Relations between Turkey and Hungary will be busy and they will enhance further, Hungary’s Ambassador to Ankara Viktor Matis stated, highlighting that his embassy is working on many projects and meetings for the near future.
“Politically, the bilateral relations are extremely good,” Matis told Daily Sabah in an exclusive interview, pointing out that even during COVID-19, the contact between the two countries was very strong.
“This year we will have the High-Level Strategic Cooperation Council meeting with the co-chairmanship of President Recep Tayyip Erdoğan and Prime Minister Orban in Turkey. At least half of the Cabinet is expected to come to Turkey for official talks,” Matis added. He elaborated the significance of the forum in which every field of cooperation can be evaluated while new targets can be set.
Furthermore, high-level participation is also expected for the Antalya Diplomacy Forum, the envoy stated, while Hungary will also participate at the highest level of the Turkic Council summit in November.
Matis stated that Hungary is a significant supporter of the council and reiterated that the European Office of the Turkic Council was opened in Hungary in 2019 and that all of its costs were paid for by the country.
Saying that this year will not a boring year for Turkish-Hungarian relations, Matis also touched on economic ties.
“Since 2014, we have a very strong team that was appointed in Turkey.” He elaborated that Hungary has two economic councilors in Ankara and two in Istanbul. “The Hungarian Eximbank has a representative, one of the very few representatives abroad, in Istanbul. The Hungarian export promotion agency also has an office and center in Istanbul.”
“So, we have a very high number of people only working for the Turkish-Hungarian bilateral trade cooperation. It is not only about import and export but also about investment.”
In the field of culture, Matis stated that the Hungarian Culture Institute in Istanbul has been operating since 2014 while there is a Yunus Emre Institute in Budapest. Both of these institutions are working hard to introduce each other’s cultures, he said.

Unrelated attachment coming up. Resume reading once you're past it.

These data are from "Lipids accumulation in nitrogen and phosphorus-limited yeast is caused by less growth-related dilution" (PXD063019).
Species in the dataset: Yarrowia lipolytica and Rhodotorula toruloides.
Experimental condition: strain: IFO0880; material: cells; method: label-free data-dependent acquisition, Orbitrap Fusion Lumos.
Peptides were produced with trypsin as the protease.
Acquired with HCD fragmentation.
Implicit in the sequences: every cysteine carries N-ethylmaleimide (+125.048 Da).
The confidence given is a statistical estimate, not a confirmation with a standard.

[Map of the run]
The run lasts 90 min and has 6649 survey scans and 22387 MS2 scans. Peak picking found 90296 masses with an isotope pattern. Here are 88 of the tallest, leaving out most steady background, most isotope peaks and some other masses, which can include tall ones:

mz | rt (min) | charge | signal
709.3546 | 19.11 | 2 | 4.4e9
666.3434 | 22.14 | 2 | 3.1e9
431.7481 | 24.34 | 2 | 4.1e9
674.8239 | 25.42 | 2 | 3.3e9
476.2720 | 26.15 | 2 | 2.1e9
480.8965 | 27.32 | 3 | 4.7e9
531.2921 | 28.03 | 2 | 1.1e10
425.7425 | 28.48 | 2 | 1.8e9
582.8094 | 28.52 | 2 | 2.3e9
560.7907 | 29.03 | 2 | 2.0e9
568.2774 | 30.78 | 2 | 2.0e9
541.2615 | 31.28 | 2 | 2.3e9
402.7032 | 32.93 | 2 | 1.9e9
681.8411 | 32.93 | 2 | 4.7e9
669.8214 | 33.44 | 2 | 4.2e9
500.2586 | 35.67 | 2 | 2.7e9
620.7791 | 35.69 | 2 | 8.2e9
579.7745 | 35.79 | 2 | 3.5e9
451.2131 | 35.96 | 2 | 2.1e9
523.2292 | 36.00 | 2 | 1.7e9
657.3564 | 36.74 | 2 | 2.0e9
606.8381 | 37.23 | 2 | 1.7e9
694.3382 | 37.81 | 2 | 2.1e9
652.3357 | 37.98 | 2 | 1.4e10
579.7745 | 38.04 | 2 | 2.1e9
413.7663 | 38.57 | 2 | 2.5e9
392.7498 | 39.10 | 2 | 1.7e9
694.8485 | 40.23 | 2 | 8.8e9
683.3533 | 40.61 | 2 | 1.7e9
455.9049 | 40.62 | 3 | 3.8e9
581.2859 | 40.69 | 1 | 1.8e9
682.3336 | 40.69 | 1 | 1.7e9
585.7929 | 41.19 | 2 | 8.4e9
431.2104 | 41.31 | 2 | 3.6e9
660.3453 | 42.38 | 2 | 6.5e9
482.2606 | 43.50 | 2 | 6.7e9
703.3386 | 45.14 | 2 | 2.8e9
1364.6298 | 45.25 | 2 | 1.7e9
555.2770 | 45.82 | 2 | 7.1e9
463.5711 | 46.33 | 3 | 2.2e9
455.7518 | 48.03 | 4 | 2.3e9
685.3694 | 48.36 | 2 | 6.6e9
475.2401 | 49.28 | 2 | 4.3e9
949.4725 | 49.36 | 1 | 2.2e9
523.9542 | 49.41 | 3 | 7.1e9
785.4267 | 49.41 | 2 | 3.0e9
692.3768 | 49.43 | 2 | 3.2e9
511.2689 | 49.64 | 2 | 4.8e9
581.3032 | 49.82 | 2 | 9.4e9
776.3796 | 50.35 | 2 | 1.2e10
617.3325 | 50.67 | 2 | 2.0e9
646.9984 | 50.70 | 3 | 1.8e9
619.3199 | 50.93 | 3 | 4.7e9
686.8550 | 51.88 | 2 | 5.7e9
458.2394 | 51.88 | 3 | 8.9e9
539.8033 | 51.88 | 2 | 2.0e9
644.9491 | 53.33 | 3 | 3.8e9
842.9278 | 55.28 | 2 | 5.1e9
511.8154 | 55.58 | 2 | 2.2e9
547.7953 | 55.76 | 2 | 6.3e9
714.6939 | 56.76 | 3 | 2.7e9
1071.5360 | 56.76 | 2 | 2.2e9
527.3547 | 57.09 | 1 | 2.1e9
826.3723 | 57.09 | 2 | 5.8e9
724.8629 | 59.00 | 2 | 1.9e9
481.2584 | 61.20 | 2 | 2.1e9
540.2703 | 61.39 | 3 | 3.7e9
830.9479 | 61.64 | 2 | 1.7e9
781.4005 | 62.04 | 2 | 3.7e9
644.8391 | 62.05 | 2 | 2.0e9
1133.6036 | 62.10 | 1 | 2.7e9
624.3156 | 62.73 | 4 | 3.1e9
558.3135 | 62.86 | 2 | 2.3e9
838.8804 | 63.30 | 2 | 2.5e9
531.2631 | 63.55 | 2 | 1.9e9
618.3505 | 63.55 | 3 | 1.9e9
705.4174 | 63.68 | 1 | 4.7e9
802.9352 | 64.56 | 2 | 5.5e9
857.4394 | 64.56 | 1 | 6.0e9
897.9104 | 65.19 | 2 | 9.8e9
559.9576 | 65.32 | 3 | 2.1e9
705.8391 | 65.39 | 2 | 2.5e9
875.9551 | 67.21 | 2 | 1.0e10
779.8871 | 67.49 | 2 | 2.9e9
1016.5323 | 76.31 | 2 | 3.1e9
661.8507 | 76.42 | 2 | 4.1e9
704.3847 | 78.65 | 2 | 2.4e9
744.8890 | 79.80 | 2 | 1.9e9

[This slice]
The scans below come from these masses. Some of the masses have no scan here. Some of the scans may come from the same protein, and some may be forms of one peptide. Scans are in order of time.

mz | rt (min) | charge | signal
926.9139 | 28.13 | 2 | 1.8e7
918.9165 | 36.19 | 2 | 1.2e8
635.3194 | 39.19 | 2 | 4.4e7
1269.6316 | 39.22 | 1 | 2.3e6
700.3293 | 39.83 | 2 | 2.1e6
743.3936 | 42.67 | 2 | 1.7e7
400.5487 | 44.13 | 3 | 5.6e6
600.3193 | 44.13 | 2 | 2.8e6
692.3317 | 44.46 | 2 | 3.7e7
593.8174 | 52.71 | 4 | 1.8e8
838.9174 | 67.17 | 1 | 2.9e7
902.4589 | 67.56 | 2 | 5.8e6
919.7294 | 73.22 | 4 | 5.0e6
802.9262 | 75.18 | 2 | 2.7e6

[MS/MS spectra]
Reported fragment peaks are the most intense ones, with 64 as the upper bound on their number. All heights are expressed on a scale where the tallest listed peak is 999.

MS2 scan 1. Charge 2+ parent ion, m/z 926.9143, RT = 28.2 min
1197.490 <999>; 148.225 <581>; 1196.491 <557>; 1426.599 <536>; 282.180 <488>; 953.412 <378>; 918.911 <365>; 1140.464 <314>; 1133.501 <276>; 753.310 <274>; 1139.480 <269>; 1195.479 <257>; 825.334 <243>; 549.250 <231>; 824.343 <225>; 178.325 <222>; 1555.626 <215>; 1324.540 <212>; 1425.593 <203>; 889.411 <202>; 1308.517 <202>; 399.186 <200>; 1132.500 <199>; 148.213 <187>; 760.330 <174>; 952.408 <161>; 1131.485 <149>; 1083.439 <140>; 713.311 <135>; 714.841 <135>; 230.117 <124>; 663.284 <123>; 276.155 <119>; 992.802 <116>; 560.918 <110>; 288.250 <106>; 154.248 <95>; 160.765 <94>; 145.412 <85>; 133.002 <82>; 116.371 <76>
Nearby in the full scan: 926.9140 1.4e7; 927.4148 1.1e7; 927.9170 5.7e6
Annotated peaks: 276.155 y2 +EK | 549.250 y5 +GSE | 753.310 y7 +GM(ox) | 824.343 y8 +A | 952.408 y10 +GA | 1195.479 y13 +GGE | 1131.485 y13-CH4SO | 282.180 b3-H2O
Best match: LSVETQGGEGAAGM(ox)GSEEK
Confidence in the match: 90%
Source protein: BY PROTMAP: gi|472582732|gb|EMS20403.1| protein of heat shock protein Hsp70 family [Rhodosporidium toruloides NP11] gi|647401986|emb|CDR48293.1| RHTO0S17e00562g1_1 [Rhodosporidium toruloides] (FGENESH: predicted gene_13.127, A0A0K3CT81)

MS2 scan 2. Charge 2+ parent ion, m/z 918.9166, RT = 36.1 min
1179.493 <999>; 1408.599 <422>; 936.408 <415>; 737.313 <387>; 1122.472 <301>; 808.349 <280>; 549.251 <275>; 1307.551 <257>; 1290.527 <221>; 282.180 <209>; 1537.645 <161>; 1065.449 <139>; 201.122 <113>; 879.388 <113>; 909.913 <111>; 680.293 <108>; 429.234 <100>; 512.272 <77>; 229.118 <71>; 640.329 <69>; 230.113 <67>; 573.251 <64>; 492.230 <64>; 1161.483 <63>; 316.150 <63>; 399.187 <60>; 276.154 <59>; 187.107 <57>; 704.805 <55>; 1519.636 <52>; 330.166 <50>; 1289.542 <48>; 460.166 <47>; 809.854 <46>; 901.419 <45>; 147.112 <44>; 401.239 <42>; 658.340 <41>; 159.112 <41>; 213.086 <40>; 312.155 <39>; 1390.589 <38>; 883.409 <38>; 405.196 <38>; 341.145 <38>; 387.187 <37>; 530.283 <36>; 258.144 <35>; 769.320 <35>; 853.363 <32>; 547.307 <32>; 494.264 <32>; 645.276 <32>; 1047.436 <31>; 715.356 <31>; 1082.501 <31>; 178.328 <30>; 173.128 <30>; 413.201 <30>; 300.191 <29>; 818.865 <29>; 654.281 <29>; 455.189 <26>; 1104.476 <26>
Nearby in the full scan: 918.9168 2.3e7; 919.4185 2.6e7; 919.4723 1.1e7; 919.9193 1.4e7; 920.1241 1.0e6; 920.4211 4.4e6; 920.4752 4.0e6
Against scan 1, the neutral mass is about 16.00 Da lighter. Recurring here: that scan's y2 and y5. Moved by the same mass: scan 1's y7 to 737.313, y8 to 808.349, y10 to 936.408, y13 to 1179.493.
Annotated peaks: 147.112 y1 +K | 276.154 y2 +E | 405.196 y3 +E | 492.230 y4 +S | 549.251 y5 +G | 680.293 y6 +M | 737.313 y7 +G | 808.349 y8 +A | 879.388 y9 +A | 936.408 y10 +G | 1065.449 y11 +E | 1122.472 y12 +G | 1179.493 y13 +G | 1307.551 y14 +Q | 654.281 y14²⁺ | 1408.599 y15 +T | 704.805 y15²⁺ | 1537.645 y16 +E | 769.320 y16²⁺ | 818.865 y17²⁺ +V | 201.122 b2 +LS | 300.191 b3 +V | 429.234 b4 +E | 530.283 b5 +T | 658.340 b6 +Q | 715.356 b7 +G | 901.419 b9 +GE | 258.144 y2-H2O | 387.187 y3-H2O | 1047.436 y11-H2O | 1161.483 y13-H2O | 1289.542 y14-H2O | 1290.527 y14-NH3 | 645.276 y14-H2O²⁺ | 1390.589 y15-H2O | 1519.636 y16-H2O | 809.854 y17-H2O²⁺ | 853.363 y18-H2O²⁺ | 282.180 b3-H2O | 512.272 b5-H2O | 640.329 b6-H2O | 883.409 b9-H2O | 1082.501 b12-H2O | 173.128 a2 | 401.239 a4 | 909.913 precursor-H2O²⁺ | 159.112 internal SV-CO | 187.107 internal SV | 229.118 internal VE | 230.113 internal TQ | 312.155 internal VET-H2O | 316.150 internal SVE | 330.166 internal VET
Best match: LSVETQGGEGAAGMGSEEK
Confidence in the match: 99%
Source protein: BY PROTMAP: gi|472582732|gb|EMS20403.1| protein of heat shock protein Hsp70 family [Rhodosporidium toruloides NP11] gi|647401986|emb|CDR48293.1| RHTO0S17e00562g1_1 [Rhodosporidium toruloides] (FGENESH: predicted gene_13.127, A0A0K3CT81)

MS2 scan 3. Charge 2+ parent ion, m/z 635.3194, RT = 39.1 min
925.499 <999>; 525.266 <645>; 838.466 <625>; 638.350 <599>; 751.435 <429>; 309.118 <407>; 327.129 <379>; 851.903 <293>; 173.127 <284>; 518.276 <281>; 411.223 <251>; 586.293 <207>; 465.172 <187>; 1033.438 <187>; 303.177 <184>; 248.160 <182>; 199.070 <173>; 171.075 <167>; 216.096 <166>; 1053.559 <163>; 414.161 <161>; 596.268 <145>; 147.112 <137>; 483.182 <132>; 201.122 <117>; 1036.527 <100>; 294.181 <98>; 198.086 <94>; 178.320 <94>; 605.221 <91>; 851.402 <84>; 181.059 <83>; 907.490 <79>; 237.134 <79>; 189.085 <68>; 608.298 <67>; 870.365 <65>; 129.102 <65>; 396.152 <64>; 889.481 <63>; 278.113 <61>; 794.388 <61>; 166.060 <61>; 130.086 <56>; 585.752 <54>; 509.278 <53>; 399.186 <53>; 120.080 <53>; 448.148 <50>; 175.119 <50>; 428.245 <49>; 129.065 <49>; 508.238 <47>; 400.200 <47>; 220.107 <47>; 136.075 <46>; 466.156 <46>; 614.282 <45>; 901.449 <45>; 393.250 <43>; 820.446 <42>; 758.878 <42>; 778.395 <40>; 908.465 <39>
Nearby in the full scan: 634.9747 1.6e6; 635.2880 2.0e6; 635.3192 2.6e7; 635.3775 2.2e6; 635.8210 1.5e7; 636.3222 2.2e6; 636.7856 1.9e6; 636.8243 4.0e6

Saying that the pandemic had an influence on the embassy’s activities, Matis stated that efforts are ongoing to further relations with a team that knows the Turkish language, culture and country.
He stated that within this scope, the embassy has prepared a permanent exhibition in Kars that is expected to be opened in May in the Kafkaslar Cephesi Museum about Hungarian generals who were trying to defend the Ottoman Empire against the Russians.
In addition, an exhibition is planned for Istanbul and Ankara about the two nations' common football history, as well as the Hungarian invention Teqball, as the 2020 UEFA European Football Championship will be held in July this year.
“The biggest project in terms of cultural cooperation will be the Turkish-Hungarian culture year in 2024, with numerous activities. This will be the most active Hungarian culture year ever. We are planning 100 events in Turkey – so every third day there will be a Hungarian cultural event the country and Turkey will at the same time introduce its culture in Hungary.”
Matis stated that the fields of education, tourism and defense are also on the two countries’ agenda.
“With Nurol, there is a very large-scale cooperation on the Ejder Yalçın. We are also aware that in recent years, Turkey’s defense industry has undergone significant developments. This means that any time the Hungarian army will buy something, they will check the Turkish market. We are also talking about possible future cooperation,” he pointed out.
An armored vehicle that was domestically manufactured by a Turkish defense industry firm for combat zones was chosen by Hungary recently, making it the sixth country in the world and the first country in the European Union to choose the vehicle.
Ejder Yalçın is an armored combat vehicle produced by Nurol Makina, an armored vehicle manufacturer of the Turkish defense industry.
Matis also stated that Hungary supports Turkey’s EU approach, including its full membership bid, visa liberalization and customs union modernization.
He said further that Hungary will head the presidency of the Council of Europe, “which constitutes another chance for cooperation,” while Budapest will also as of July 1 take over the presidency of the Visegrad Four that consists of Poland, Hungary, the Czech Republic and Slovakia.